Grandmother removes the leather pouch from around her neck and holds it in her hand. “This was a gift from The First Grandmother.” She presses it into Aulea’s hands.

            “I cannot accept this, Grandmother.” Aulea strokes the soft leather.

            “I have watched the children when you tell your stories. You have a gift, Granddaughter.”

            Aulea blushes. “I don’t deserve this.”

            Grandmother stares into the fire. “I have emptied it of all my stories. It needs new ones to fill it.”

            The fire pops and crackles, throwing sparks into the night air.

            “Why me?” Aulea sits down, heedless of the stares from the women. Her mother starts to walk towards the fire. Aulea holds up her hand.

            “You remind me of myself when I was your age. I have waited long to find one to take my place.”

            Aulea clasps Grandmother’s hands between hers. “I am honored.”

            Grandmother picks up the wooden staff beside her, holds it out to Granddaughter. “It is time. The world beyond is unfinished. It needs a young voice to breathe life into it.”

            Aulea looks at her village. She has never ventured beyond its outskirts. Her mother turns away, goes inside. The women return to their work. She feels like a ghost. “I’m afraid. Come with me.”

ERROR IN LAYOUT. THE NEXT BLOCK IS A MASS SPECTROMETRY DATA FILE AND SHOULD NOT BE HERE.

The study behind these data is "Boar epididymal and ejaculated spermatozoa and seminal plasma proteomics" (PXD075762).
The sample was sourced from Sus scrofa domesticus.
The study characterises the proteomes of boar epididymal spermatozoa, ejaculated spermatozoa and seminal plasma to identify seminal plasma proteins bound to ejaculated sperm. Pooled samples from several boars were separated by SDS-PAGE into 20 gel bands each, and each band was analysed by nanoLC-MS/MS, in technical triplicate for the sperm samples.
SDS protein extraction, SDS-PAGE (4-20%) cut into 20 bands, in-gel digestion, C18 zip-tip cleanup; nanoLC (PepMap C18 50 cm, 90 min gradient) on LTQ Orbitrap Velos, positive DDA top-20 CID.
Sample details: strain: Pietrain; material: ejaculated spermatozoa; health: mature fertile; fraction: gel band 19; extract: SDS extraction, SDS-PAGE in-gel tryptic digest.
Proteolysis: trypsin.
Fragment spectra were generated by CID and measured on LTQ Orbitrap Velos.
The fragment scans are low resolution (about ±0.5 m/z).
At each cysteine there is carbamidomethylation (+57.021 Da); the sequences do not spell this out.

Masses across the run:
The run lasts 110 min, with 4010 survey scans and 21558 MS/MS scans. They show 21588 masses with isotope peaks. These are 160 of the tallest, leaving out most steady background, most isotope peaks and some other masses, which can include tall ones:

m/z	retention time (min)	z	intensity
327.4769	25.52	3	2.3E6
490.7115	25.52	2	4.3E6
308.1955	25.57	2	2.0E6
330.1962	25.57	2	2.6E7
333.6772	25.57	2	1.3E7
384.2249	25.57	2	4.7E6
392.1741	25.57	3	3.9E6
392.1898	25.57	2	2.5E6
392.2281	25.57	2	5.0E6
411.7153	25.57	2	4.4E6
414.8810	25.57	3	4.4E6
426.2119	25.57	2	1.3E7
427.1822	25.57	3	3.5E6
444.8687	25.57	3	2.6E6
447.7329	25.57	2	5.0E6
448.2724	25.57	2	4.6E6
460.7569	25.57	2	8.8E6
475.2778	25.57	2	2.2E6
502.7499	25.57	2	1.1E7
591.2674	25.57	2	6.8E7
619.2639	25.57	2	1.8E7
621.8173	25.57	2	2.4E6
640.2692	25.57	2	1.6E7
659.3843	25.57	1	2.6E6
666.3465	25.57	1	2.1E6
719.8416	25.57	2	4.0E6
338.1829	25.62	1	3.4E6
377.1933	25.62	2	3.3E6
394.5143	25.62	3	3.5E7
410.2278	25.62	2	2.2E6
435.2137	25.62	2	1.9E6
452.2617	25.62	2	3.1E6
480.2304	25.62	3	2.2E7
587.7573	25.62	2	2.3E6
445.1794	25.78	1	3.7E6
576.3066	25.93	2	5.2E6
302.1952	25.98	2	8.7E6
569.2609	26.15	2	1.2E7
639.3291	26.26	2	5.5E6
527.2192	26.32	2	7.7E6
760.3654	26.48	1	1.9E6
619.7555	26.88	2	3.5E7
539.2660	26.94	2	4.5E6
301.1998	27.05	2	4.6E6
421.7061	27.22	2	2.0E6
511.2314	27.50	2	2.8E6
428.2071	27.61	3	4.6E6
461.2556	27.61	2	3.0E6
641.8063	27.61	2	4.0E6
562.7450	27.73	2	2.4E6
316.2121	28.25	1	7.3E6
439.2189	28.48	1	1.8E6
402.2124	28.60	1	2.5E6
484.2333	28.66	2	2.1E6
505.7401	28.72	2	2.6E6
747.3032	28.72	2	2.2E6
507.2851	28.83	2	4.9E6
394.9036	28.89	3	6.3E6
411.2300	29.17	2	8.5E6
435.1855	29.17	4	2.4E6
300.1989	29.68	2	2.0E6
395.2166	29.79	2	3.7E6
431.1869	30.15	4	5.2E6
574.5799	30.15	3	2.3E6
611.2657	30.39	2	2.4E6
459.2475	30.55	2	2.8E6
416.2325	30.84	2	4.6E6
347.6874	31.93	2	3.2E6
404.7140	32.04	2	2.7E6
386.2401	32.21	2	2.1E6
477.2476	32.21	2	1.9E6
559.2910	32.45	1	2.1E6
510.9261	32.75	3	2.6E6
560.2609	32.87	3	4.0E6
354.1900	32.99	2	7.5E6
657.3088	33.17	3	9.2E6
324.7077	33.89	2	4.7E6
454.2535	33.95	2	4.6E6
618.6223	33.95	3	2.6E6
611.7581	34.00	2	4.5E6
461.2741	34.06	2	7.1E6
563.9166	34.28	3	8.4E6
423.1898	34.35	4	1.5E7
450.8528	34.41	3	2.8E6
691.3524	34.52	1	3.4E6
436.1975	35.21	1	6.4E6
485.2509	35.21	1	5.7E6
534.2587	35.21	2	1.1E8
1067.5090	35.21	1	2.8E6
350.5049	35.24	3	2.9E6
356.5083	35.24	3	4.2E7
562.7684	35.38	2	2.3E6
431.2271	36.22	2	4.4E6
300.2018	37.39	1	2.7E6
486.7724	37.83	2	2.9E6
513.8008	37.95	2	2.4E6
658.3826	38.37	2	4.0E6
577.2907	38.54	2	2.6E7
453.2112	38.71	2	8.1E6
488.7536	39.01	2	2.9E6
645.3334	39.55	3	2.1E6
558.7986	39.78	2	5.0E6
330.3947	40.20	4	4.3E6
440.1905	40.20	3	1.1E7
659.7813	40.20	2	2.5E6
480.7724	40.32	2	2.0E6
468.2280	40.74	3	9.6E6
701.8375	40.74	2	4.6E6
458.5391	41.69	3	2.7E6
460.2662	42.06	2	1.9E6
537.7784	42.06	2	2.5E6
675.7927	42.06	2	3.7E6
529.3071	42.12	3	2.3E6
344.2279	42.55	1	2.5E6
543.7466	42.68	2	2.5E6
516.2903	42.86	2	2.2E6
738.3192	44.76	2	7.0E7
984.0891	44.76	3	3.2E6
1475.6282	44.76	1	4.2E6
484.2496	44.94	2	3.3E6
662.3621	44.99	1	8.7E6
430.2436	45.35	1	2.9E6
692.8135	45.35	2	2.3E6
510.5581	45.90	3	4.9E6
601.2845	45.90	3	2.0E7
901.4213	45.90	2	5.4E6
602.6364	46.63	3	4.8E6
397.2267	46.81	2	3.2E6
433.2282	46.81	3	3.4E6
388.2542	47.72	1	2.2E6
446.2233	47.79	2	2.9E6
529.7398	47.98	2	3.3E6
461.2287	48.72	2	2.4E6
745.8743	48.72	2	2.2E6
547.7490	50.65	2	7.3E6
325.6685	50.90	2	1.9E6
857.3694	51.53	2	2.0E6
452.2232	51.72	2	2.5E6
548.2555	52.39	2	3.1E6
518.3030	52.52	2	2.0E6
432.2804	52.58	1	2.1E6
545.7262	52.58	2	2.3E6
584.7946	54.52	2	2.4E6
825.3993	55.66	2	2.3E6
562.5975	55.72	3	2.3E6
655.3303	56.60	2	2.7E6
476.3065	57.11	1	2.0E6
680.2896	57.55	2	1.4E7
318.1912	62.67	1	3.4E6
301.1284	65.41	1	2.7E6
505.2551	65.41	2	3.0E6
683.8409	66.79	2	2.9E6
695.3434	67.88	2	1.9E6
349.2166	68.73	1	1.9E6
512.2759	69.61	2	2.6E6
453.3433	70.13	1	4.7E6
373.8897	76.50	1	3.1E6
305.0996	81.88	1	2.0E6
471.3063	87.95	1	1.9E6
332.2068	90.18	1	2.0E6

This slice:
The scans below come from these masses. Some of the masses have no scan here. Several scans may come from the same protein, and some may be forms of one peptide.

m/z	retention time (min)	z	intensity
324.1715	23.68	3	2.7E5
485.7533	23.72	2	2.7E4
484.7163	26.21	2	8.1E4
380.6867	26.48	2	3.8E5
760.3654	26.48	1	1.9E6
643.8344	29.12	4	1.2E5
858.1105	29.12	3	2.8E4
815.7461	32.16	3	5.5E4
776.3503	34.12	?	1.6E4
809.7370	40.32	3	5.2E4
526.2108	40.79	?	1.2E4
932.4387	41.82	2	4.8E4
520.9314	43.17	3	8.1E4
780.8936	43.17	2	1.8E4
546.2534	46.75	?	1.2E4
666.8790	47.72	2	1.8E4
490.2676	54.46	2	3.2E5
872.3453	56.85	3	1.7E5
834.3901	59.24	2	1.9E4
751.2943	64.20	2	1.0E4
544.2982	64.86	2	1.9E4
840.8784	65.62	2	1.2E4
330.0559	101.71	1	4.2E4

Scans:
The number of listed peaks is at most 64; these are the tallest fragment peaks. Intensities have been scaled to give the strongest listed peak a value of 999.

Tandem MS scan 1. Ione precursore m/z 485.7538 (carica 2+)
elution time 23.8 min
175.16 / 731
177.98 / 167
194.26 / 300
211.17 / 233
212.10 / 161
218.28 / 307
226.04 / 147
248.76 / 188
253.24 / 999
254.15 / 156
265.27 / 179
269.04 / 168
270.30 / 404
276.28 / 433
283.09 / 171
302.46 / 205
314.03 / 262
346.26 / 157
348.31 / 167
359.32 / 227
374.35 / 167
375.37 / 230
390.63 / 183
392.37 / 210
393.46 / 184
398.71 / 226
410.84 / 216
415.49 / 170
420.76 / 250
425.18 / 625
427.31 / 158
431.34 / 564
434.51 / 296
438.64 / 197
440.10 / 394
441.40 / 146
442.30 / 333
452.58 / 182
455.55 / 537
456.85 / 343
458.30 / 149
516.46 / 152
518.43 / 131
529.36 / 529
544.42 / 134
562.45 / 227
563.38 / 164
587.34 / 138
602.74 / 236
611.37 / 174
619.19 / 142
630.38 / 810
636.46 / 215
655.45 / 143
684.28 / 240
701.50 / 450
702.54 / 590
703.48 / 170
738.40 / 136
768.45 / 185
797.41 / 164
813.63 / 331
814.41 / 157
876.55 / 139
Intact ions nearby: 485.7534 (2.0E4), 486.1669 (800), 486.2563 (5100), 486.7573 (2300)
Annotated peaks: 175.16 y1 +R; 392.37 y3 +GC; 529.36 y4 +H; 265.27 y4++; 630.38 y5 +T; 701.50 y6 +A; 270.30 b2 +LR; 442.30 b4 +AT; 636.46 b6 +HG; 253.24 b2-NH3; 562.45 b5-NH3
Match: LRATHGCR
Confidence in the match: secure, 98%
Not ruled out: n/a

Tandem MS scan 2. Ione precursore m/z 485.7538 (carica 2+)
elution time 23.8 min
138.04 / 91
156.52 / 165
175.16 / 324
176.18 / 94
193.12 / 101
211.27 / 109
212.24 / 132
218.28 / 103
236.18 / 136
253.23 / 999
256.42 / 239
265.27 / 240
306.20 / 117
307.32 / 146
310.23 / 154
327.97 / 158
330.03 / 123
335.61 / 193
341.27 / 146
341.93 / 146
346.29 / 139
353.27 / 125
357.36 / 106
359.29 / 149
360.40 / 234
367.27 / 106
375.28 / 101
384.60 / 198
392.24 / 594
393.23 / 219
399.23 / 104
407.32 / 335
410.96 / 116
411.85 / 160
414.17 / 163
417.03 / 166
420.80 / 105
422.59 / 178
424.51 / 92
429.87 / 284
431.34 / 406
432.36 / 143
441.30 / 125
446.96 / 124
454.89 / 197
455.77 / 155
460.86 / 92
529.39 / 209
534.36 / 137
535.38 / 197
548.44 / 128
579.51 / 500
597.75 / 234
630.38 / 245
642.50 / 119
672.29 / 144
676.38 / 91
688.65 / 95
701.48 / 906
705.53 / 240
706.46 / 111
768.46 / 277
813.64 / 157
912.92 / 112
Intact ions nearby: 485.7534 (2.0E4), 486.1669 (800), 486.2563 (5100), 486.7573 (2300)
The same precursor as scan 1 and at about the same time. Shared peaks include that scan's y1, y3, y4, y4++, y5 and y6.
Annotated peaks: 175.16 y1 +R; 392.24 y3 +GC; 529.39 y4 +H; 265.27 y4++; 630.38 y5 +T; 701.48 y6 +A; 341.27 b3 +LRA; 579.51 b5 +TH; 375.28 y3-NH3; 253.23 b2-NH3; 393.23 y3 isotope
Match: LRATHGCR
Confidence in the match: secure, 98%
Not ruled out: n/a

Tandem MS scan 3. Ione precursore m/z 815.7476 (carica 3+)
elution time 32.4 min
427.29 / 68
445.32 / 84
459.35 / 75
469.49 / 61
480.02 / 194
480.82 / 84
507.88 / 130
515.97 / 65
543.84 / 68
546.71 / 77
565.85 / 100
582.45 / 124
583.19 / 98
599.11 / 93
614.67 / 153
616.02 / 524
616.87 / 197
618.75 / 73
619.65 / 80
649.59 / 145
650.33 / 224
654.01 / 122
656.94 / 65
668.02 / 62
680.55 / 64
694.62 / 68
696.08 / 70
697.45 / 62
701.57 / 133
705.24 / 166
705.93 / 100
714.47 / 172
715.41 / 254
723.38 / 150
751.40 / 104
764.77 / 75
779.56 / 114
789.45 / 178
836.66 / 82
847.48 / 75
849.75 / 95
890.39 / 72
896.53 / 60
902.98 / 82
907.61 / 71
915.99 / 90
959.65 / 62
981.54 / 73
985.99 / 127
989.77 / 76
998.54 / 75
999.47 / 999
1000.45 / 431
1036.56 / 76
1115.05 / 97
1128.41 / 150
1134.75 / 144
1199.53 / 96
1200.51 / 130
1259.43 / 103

Grandmother shakes her head. “My time is past, Granddaughter.” Tears glisten on her cheeks. “I chose to remain here.”

            Aulea takes the staff. It feels heavy, solid in her hands. “Where will I go?”

            “Listen to the stories. They will guide you. Stories live through telling.”’ Grandmother’s voice dies away.

            “Grandmother?” Aulea bows her head. “Would you do me the honor?” She hands the leather pouch to Grandmother.

            Her hands shaking, Grandmother places it around her neck.

            Aulea stands, takes a last look at her childhood home.

            Grandmother has fallen asleep by the fire. Aulea kisses her on the cheek.

            “Goodbye, Grandmother,” Granddaughter whispers as she walks into the night.

copyright 2011

Roberta Codemo